China’s human rights abuses demand a tougher U.S. approach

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Originally published by The Washington Post on September 14, 2014.

THEY KEPT him in a cell so small he could walk barely two steps in any direction. There was no sunlight, no ventilation; just one five-watt bulb, burning dimly 24 hours a day. He was allowed nothing to read and no one to speak with, not even the guards. They fed him one piece of bread and one bowl of watery cabbage a day.

When they let Gao Zhisheng out of prison last month after nearly five years, he had dropped from 175 pounds to 137. Half of his teeth were gone or rotten. At age 50, his hair had turned white; his relatives thought they saw a ghost or some alien creature. Mr. Gao himself could not believe his reflection in the mirror. Since his release, he has barely been able to carry on a telephone conversation with his wife, Geng He, who lives in the United States with their two children.

Is this the product of a rising, confident China — the “China Dream” that President Xi Jinping likes to present to the world? Mr. Gao committed no crime and never questioned Communist Party rule. He was something more dangerous: a lawyer who sought to uphold the law and the constitution that the Communist Party claims to live by. At one time a successful establishment attorney, he began to work pro bono for people he thought were getting a raw deal: practitioners in the Falun Gong spiritual community; peasants pushed off their land by developers with connections. Likely it was his very moderation that Mr. Xi and his cronies found so threatening. Mr. Gao was part of a movement that sought to reform China gradually, peacefully, through the rule of law. Its existence challenged the party’s claim to be the only alternative to chaos. Given the party’s diminishing legitimacy, due to corruption, pollution and other ills, Mr. Gao posed too much of a risk.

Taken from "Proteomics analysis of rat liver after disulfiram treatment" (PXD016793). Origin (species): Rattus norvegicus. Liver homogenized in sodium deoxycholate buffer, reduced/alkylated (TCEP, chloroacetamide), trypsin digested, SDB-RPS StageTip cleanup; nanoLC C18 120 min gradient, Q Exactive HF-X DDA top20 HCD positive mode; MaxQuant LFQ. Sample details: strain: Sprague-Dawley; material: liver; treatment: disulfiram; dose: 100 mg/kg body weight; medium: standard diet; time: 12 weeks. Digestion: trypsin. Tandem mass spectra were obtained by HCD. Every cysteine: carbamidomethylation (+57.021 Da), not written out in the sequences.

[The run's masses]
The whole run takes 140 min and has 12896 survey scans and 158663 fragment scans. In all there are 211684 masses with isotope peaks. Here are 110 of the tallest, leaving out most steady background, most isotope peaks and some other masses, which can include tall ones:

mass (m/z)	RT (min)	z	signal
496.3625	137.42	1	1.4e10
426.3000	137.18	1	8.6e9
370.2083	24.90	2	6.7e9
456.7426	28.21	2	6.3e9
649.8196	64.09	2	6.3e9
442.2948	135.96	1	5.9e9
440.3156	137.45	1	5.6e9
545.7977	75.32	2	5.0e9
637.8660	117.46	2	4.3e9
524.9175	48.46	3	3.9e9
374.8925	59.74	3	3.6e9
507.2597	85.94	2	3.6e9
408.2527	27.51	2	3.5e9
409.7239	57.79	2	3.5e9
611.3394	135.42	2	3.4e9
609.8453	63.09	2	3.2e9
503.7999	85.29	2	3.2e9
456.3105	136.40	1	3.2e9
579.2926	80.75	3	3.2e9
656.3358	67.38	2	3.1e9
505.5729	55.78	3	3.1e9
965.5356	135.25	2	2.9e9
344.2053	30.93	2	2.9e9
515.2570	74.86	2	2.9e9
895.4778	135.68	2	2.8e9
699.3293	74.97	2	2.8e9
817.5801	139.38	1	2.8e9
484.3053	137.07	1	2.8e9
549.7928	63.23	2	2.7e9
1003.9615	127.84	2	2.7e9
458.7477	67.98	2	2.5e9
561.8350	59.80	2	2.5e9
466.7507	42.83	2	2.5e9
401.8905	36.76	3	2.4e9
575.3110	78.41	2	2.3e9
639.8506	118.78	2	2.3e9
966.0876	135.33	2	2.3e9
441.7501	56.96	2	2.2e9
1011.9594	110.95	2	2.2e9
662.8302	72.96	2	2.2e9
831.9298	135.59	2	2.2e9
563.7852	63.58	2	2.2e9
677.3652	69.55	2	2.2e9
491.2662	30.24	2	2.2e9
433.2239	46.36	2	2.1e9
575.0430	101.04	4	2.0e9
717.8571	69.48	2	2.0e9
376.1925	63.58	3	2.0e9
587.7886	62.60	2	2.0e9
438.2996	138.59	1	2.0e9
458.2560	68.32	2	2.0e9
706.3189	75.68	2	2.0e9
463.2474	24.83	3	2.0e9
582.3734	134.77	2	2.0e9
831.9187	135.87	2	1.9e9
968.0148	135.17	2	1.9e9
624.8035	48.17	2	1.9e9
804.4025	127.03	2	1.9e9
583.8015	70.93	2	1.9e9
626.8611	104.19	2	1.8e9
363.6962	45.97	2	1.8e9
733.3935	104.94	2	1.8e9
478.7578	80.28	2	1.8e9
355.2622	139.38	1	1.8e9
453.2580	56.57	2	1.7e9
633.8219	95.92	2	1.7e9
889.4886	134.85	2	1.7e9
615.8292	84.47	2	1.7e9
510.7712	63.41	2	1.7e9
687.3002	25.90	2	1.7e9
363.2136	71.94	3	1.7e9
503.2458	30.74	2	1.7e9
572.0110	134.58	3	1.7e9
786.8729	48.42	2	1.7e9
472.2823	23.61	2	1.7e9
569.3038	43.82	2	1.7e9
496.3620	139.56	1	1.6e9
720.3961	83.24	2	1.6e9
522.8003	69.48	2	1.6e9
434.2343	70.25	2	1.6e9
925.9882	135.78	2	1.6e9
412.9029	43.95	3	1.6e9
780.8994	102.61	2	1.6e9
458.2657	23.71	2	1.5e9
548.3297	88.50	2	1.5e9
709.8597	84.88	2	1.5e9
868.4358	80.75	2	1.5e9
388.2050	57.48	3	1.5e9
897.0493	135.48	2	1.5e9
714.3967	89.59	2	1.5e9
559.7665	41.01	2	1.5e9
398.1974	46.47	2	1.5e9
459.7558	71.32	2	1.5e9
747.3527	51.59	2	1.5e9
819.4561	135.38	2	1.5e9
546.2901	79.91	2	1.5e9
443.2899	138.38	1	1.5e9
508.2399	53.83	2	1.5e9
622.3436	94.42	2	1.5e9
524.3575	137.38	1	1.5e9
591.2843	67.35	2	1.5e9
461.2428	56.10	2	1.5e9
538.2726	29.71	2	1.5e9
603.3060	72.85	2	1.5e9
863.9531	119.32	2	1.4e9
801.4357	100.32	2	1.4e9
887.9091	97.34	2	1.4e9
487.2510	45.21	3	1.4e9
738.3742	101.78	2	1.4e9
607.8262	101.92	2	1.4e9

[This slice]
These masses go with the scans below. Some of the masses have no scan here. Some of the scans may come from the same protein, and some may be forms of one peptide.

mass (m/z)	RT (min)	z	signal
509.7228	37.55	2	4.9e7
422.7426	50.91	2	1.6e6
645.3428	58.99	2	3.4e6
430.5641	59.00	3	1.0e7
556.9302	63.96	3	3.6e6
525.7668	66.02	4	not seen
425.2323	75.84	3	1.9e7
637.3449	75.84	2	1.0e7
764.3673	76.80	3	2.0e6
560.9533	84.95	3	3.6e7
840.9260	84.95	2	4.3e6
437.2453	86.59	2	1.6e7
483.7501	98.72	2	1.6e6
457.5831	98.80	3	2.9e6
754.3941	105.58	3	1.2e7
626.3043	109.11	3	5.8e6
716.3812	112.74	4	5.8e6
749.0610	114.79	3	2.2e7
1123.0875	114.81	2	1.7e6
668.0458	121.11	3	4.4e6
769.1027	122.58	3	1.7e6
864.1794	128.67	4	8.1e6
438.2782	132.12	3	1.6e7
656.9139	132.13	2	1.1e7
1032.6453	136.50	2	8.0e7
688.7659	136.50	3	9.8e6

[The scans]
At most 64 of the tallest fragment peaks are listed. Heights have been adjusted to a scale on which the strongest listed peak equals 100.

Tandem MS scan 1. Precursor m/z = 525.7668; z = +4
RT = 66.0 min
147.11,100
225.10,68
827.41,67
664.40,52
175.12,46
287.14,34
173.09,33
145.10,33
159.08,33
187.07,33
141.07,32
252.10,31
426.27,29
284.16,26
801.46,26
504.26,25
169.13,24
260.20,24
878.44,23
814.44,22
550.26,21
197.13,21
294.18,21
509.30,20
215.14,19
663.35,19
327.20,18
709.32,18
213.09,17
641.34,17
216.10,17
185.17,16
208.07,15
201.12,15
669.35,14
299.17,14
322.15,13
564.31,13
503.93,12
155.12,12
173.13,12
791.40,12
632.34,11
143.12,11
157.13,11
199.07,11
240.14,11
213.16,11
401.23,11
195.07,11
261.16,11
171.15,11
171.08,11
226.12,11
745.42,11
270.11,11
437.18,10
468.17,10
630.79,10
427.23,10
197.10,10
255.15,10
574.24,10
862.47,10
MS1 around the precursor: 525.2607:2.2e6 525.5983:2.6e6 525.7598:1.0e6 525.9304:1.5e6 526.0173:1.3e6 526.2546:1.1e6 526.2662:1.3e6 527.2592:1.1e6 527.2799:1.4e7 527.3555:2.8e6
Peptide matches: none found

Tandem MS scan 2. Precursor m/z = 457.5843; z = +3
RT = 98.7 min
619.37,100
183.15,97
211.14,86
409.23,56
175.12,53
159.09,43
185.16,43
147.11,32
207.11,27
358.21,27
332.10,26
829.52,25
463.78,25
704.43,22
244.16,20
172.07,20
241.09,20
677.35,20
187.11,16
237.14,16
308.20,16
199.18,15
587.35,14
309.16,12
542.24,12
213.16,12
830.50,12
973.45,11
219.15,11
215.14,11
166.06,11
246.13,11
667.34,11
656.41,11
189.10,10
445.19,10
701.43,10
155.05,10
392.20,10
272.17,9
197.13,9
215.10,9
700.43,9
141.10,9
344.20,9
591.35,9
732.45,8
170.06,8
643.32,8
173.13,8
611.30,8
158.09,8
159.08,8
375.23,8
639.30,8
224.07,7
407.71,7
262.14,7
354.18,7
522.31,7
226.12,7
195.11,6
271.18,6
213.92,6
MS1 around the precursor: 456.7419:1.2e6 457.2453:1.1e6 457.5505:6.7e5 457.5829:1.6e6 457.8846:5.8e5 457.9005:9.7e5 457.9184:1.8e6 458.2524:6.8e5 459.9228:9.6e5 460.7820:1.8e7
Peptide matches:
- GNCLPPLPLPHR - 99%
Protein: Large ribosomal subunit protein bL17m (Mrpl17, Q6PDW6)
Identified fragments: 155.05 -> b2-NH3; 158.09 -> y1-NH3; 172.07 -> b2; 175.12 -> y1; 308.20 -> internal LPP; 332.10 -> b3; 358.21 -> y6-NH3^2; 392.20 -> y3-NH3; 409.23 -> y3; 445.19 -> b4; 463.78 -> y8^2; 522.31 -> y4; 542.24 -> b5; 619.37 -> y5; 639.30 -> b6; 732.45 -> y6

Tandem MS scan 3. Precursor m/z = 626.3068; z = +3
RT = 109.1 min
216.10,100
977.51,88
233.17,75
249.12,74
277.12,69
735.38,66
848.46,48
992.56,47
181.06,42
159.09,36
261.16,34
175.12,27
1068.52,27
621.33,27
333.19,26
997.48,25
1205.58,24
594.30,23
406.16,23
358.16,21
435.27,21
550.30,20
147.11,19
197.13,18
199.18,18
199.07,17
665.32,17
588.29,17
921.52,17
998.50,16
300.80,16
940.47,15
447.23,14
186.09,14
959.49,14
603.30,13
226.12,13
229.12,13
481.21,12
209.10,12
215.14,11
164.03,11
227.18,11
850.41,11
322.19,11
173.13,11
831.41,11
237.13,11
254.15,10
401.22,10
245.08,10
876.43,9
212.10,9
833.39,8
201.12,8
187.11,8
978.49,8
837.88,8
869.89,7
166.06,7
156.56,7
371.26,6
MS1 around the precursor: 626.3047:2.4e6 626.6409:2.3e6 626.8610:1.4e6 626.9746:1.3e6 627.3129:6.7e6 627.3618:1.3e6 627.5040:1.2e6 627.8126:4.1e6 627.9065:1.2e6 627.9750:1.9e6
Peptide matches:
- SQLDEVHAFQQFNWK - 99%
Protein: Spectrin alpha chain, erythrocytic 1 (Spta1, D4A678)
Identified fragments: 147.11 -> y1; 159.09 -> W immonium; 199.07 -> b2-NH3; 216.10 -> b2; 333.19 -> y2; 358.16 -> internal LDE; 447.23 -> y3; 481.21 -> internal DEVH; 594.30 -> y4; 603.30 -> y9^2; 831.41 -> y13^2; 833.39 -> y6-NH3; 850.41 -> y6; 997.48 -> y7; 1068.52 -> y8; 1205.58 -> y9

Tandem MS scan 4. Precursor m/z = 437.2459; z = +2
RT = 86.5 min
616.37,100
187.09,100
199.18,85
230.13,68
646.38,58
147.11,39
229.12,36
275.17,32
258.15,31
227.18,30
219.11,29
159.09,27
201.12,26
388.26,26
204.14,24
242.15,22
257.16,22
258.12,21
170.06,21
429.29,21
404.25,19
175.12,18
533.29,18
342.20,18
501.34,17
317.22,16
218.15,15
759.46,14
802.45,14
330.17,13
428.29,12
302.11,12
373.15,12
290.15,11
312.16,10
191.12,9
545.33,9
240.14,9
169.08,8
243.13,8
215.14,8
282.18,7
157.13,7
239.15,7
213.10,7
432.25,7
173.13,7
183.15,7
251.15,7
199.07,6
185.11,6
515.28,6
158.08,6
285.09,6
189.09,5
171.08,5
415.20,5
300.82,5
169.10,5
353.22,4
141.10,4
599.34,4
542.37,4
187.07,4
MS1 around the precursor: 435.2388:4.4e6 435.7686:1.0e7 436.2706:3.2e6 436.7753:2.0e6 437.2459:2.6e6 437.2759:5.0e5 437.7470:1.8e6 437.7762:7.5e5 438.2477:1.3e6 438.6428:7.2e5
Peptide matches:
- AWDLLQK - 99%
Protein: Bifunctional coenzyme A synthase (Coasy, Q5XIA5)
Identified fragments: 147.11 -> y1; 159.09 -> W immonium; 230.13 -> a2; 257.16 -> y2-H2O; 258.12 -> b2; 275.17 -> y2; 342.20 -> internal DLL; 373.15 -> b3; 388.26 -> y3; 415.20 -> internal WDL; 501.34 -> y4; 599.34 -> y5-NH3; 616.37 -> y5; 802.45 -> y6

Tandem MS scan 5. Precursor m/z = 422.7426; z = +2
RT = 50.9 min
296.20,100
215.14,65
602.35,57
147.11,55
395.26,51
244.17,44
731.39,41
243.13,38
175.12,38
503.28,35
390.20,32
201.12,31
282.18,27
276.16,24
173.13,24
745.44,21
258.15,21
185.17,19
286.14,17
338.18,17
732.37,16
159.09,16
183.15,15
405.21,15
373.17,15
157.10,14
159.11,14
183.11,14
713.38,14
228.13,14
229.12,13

Even now that they may have broken him, they do not let up. He is confined in a relative’s house in a remote village, tormented morning and afternoon by security agents who visit uninvited, monitor his reading material, hound his relatives. He is in agonizing pain but they will not let him visit a dentist, according to Ms. Geng, nor receive any other medical treatment.

Mr. Gao is not alone, of course. There is Wang Bingzhang, a democracy activist who has been held in solitary confinement for more than 12 years and also is in frail health; Liu Xiaobo, the Nobel Peace Prize winner, serving an 11-year sentence; his wife, Liu Xia, under de facto house arrestthough charged with no crime. In 2013 alone, more than 220 human rights defenders were criminally detained, according to the group Chinese Human Rights Defenders — the “harshest suppression of civil society in over a decade.”

The Obama administration says it raises individual human rights abuses in meetings with Chinese officials but keeps the conversations private. Over the past five years, this deference has proved fruitless. It is time for a new approach. Mr. Gao should be allowed to receive medical treatment and join his family in the United States. President Obama should find his voice and make clear that Mr. Gao’s fate is important to the United States.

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